04 - How to Quit Your Job, Travel, and Do Whatever You Want

Freedom, Almost



January in The Bay Area isn’t special. It doesn’t get cold, the sun sets at 5pm, and everything feels out of place due to people slowly recovering from holidays.

This January is different though. The world is my oyster. Or my legume. It’s at least something that opens up into the unknown.

What’s on the agenda for this year? I’ve got a ticket to a show in Dublin (Ireland, not California) on May 5, 2012. That’ll require a passport. How long will I be gone? I’ll have to figure that out along the way.

On January 2, 2012 I walk to the local court house to apply for a passport. I mention I’m planning on visiting Europe for the first time. They advise me to renew my driver’s license before I leave (it was expiring this year). My passport arrives three weeks later. Easy enough.


Next up: waiting. The only future plan is a show one evening in Ireland on May 5. That’s so far away from January to not need planning yet. I wait. I work on some side projects. I enjoy not needing an alarm clock. I use the running trail beside my apartment every other day (another benefit of living in the south bay).

Then, the middle of February rolls around. I meet someone visiting The Bay Area who, conveniently, happens to live in Barcelona. I mention I’m thinking of moving around and they half seriously invite me to stay at their place in Barcelona.

Barcelona person returns to Barcelona, but we keep chatting online for a while. Long story short: I decide to stay with them in Barcelona over the summer.


Now we get to the meat of initial travel planning.

First up, I renewed my driver’s license.

Next up, find the best way to save money while traveling. Start reading http://thepointsguy.com/ every day while going through a backlog of his posts too. He keeps up with all active credit card promotions, points program specials, discounts, and limited time specials.

Based on TPG, I upgraded my Amex card to Platinum which had 50,000 bonus signup points (after meeting spending requirements), applied for a Chase Sapphire Preferred which came with 50,000 points (after meeting spending requirements), and opened frequent flyer accounts with all airlines I end up using.

Note: There are hundreds of high quality travel sites. Don’t get overwhelmed reading them all. Pick a few relevant to your situation and keep up with their latest posts.

The Amex Platinum yearly fee is steep at $450, but it did come with 50,000 points (worth $500 with lazy spending), it refunds global entry application fees ($100), gives you $200 worth of airline credit for incidentals, has no international currency conversion fees, and the card can be used as a pass-through to your bank account in overseas ATMs (this comes in handy later).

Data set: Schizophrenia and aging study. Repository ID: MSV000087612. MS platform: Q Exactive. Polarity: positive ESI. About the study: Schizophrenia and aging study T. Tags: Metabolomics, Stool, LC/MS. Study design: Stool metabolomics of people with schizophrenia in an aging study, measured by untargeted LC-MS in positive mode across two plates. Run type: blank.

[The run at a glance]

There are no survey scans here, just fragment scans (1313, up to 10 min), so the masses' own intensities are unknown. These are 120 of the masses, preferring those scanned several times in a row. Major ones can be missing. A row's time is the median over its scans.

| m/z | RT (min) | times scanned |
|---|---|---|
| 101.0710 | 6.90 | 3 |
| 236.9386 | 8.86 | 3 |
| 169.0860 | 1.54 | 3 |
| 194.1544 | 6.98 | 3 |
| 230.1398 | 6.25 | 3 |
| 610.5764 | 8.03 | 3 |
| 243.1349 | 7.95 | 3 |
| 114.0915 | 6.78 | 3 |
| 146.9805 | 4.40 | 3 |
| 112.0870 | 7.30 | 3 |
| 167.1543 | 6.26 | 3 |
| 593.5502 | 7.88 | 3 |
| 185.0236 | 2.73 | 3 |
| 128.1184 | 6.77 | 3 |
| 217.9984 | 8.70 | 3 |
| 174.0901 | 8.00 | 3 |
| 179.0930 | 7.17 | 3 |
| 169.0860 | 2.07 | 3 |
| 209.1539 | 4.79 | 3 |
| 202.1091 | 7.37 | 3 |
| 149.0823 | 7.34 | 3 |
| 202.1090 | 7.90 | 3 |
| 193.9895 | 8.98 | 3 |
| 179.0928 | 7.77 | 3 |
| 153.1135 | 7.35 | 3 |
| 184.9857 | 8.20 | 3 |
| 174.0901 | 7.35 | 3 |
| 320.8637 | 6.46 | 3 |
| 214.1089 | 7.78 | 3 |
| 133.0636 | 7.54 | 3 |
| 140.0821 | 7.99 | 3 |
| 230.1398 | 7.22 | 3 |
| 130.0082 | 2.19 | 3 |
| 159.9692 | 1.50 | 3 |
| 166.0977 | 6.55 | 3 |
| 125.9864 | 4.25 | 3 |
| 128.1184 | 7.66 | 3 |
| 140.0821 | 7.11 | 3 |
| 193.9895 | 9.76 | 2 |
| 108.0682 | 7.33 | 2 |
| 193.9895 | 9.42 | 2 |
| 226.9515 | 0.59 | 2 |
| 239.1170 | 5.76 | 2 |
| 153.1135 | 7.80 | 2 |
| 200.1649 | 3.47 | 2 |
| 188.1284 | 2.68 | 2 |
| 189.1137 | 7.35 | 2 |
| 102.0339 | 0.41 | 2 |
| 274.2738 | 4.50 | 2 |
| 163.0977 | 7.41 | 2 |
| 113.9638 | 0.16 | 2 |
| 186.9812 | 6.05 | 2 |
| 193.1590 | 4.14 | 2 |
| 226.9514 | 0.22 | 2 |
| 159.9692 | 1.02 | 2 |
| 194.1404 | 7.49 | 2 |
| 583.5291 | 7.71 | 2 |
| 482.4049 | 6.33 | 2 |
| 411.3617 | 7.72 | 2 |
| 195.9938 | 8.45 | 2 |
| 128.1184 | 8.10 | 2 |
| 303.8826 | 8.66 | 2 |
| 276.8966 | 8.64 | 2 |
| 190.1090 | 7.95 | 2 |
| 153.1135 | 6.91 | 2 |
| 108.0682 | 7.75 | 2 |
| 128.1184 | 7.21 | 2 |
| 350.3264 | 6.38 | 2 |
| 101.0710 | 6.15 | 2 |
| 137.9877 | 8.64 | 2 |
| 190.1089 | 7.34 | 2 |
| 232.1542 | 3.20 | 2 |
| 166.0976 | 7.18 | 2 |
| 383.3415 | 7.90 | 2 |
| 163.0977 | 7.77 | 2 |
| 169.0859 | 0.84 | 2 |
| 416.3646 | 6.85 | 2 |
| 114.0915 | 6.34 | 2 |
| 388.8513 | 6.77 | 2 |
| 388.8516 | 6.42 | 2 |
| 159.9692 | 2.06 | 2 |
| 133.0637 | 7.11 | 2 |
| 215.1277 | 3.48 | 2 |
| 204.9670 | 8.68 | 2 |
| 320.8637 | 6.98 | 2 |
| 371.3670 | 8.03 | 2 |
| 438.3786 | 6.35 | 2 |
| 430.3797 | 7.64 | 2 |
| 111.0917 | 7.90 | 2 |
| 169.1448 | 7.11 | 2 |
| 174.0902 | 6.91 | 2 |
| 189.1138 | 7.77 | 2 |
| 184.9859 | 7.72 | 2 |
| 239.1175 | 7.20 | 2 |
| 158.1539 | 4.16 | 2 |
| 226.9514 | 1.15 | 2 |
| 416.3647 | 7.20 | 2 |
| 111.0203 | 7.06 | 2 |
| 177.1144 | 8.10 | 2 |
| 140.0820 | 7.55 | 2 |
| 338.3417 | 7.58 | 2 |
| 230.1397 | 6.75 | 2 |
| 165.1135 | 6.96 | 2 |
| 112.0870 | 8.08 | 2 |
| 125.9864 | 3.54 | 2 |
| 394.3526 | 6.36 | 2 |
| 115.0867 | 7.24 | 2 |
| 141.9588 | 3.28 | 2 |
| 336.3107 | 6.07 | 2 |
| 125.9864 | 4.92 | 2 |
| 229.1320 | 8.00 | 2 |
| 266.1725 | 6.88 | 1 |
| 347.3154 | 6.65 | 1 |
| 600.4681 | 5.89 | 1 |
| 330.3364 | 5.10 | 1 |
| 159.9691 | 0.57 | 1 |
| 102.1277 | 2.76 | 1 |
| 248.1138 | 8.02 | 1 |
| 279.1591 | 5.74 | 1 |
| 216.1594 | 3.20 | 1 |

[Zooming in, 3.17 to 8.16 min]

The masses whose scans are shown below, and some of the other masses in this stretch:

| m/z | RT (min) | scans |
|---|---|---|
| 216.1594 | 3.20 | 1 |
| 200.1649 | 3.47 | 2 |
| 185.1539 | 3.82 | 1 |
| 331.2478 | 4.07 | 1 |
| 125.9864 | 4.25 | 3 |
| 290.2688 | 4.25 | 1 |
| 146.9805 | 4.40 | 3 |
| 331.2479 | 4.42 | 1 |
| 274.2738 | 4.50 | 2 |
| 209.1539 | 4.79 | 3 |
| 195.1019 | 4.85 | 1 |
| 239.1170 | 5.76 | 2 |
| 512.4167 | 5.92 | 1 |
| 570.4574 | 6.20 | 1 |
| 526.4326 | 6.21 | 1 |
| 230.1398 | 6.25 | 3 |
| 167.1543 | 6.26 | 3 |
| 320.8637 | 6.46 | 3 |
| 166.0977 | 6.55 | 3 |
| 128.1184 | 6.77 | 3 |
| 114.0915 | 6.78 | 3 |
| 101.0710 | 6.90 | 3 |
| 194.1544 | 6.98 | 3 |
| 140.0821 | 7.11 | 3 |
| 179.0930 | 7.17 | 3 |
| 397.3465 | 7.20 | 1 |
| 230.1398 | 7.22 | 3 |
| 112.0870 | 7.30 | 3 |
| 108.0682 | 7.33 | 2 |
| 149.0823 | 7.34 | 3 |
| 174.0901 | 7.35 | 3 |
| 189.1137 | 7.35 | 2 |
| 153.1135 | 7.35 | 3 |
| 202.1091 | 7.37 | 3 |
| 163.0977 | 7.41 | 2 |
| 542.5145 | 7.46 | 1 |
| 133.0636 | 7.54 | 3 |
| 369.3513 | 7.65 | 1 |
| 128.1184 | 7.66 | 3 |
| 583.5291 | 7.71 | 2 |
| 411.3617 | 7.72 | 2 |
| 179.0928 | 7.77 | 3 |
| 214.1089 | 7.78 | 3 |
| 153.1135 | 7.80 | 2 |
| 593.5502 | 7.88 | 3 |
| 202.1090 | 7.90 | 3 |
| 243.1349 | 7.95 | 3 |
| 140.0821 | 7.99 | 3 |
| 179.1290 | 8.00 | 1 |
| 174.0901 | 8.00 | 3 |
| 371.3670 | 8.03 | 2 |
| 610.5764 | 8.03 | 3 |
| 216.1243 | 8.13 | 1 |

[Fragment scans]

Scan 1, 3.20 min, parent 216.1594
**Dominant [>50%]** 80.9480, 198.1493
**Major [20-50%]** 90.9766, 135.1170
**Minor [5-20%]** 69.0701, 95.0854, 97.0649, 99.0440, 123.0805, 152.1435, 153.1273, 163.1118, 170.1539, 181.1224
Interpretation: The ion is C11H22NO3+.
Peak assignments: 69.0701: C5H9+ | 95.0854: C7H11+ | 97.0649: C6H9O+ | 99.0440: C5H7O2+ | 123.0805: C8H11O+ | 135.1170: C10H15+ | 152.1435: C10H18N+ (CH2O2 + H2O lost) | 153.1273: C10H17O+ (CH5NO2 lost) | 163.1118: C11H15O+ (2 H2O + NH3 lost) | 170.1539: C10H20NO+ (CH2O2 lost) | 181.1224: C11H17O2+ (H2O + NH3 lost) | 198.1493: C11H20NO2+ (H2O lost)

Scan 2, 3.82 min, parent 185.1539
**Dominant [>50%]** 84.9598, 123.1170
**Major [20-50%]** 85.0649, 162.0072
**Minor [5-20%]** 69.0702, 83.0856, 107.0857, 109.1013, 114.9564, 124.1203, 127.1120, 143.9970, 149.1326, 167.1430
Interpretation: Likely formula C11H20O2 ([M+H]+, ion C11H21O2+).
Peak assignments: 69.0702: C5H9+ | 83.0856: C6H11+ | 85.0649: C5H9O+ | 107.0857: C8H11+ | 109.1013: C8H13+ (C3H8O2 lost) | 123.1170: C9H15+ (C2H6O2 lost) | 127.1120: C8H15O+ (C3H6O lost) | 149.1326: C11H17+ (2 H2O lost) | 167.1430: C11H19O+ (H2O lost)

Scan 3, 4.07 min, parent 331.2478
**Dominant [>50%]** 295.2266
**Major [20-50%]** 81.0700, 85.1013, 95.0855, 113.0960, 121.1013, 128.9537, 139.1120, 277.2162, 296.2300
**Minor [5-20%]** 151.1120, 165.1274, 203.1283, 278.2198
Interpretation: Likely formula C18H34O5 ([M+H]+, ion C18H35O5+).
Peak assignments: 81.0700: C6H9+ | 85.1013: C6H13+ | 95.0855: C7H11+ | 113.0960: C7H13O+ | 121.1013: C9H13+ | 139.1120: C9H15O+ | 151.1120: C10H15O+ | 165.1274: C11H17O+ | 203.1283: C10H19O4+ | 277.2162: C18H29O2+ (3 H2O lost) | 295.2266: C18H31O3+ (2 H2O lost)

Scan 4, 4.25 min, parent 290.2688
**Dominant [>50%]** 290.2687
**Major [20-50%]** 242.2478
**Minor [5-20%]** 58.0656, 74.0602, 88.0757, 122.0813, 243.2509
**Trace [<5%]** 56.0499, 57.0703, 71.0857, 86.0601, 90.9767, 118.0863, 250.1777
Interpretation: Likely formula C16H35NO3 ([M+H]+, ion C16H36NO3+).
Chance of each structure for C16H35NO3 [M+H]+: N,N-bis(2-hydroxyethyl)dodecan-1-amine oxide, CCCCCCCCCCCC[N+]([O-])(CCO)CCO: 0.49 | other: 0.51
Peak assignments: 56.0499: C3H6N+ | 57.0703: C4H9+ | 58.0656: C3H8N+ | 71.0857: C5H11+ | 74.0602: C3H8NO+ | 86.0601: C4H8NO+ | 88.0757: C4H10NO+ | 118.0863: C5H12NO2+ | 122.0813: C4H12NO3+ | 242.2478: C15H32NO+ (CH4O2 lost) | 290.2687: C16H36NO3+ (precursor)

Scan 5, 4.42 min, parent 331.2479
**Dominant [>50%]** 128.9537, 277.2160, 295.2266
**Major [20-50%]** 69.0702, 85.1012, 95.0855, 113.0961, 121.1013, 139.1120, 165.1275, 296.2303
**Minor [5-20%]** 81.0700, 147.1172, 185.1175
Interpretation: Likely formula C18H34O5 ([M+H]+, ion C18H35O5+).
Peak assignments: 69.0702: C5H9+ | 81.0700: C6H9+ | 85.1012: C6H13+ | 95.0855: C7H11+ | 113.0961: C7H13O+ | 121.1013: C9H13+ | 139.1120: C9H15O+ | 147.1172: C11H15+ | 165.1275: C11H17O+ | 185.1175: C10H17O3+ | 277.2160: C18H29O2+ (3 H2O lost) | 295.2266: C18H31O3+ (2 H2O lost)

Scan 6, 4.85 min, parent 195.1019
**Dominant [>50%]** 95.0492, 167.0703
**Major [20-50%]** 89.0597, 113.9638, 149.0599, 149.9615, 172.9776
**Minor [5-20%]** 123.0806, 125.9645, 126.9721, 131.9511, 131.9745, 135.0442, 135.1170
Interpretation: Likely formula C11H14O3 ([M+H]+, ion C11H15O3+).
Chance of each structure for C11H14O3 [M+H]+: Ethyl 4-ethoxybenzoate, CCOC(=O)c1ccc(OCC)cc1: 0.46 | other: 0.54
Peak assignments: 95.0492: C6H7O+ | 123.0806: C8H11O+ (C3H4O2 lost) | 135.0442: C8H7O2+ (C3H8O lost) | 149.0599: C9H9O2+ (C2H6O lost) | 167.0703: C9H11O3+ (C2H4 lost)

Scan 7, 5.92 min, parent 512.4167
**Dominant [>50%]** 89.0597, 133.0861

Amex Platinum is great if your life is full of international travel. You can always cancel it when you’re done.

With pre-planning done, get to work on actual planning. My only constraints were I needed to be in Dublin on May 5 and Barcelona afterwards. Everything else is open.

While planning a hop to Dublin, it seems silly to not visit London too. So I’m looking for how to get a few days in London, then a flight to Dublin for a few days, then Barcelona for three months, then back to San Francisco.

Intermission — Planning Travel

Planning Flights

Planning flights online is frustrating. There’s no way around it. There are endless numbers of combinations of airlines and layovers. Not every online flight search site can even find the same combination of flights at the exact same time.

For planning flights, use Hipmunk, http://matrix.itasoftware.com/, southwest.com, and your credit card provider’s travel interface (either Amex or Chase at this point). You’ll usually be rewarded by your credit card bank by booking directly through their site, so don’t book on Hipmunk.

Remember: southwest doesn’t list their flights on flight search engines. You can only book southwest through southwest.com. They have great fares for US travel.

Keep a notepad to jot down airlines, flight numbers, dates, and times as you search. You can’t always re-find the same combination again. If you find something you like, write it down.

Sometimes it can be tricky if you find the perfect combination of flights on one site but then need to book through a different site – the same combination may not show up right away. Usually you can narrow your search criteria on the non-conforming site since you know what you want (specific times, specific classes of travel, specific airlines), but you need to keep all details along the way to make it happen.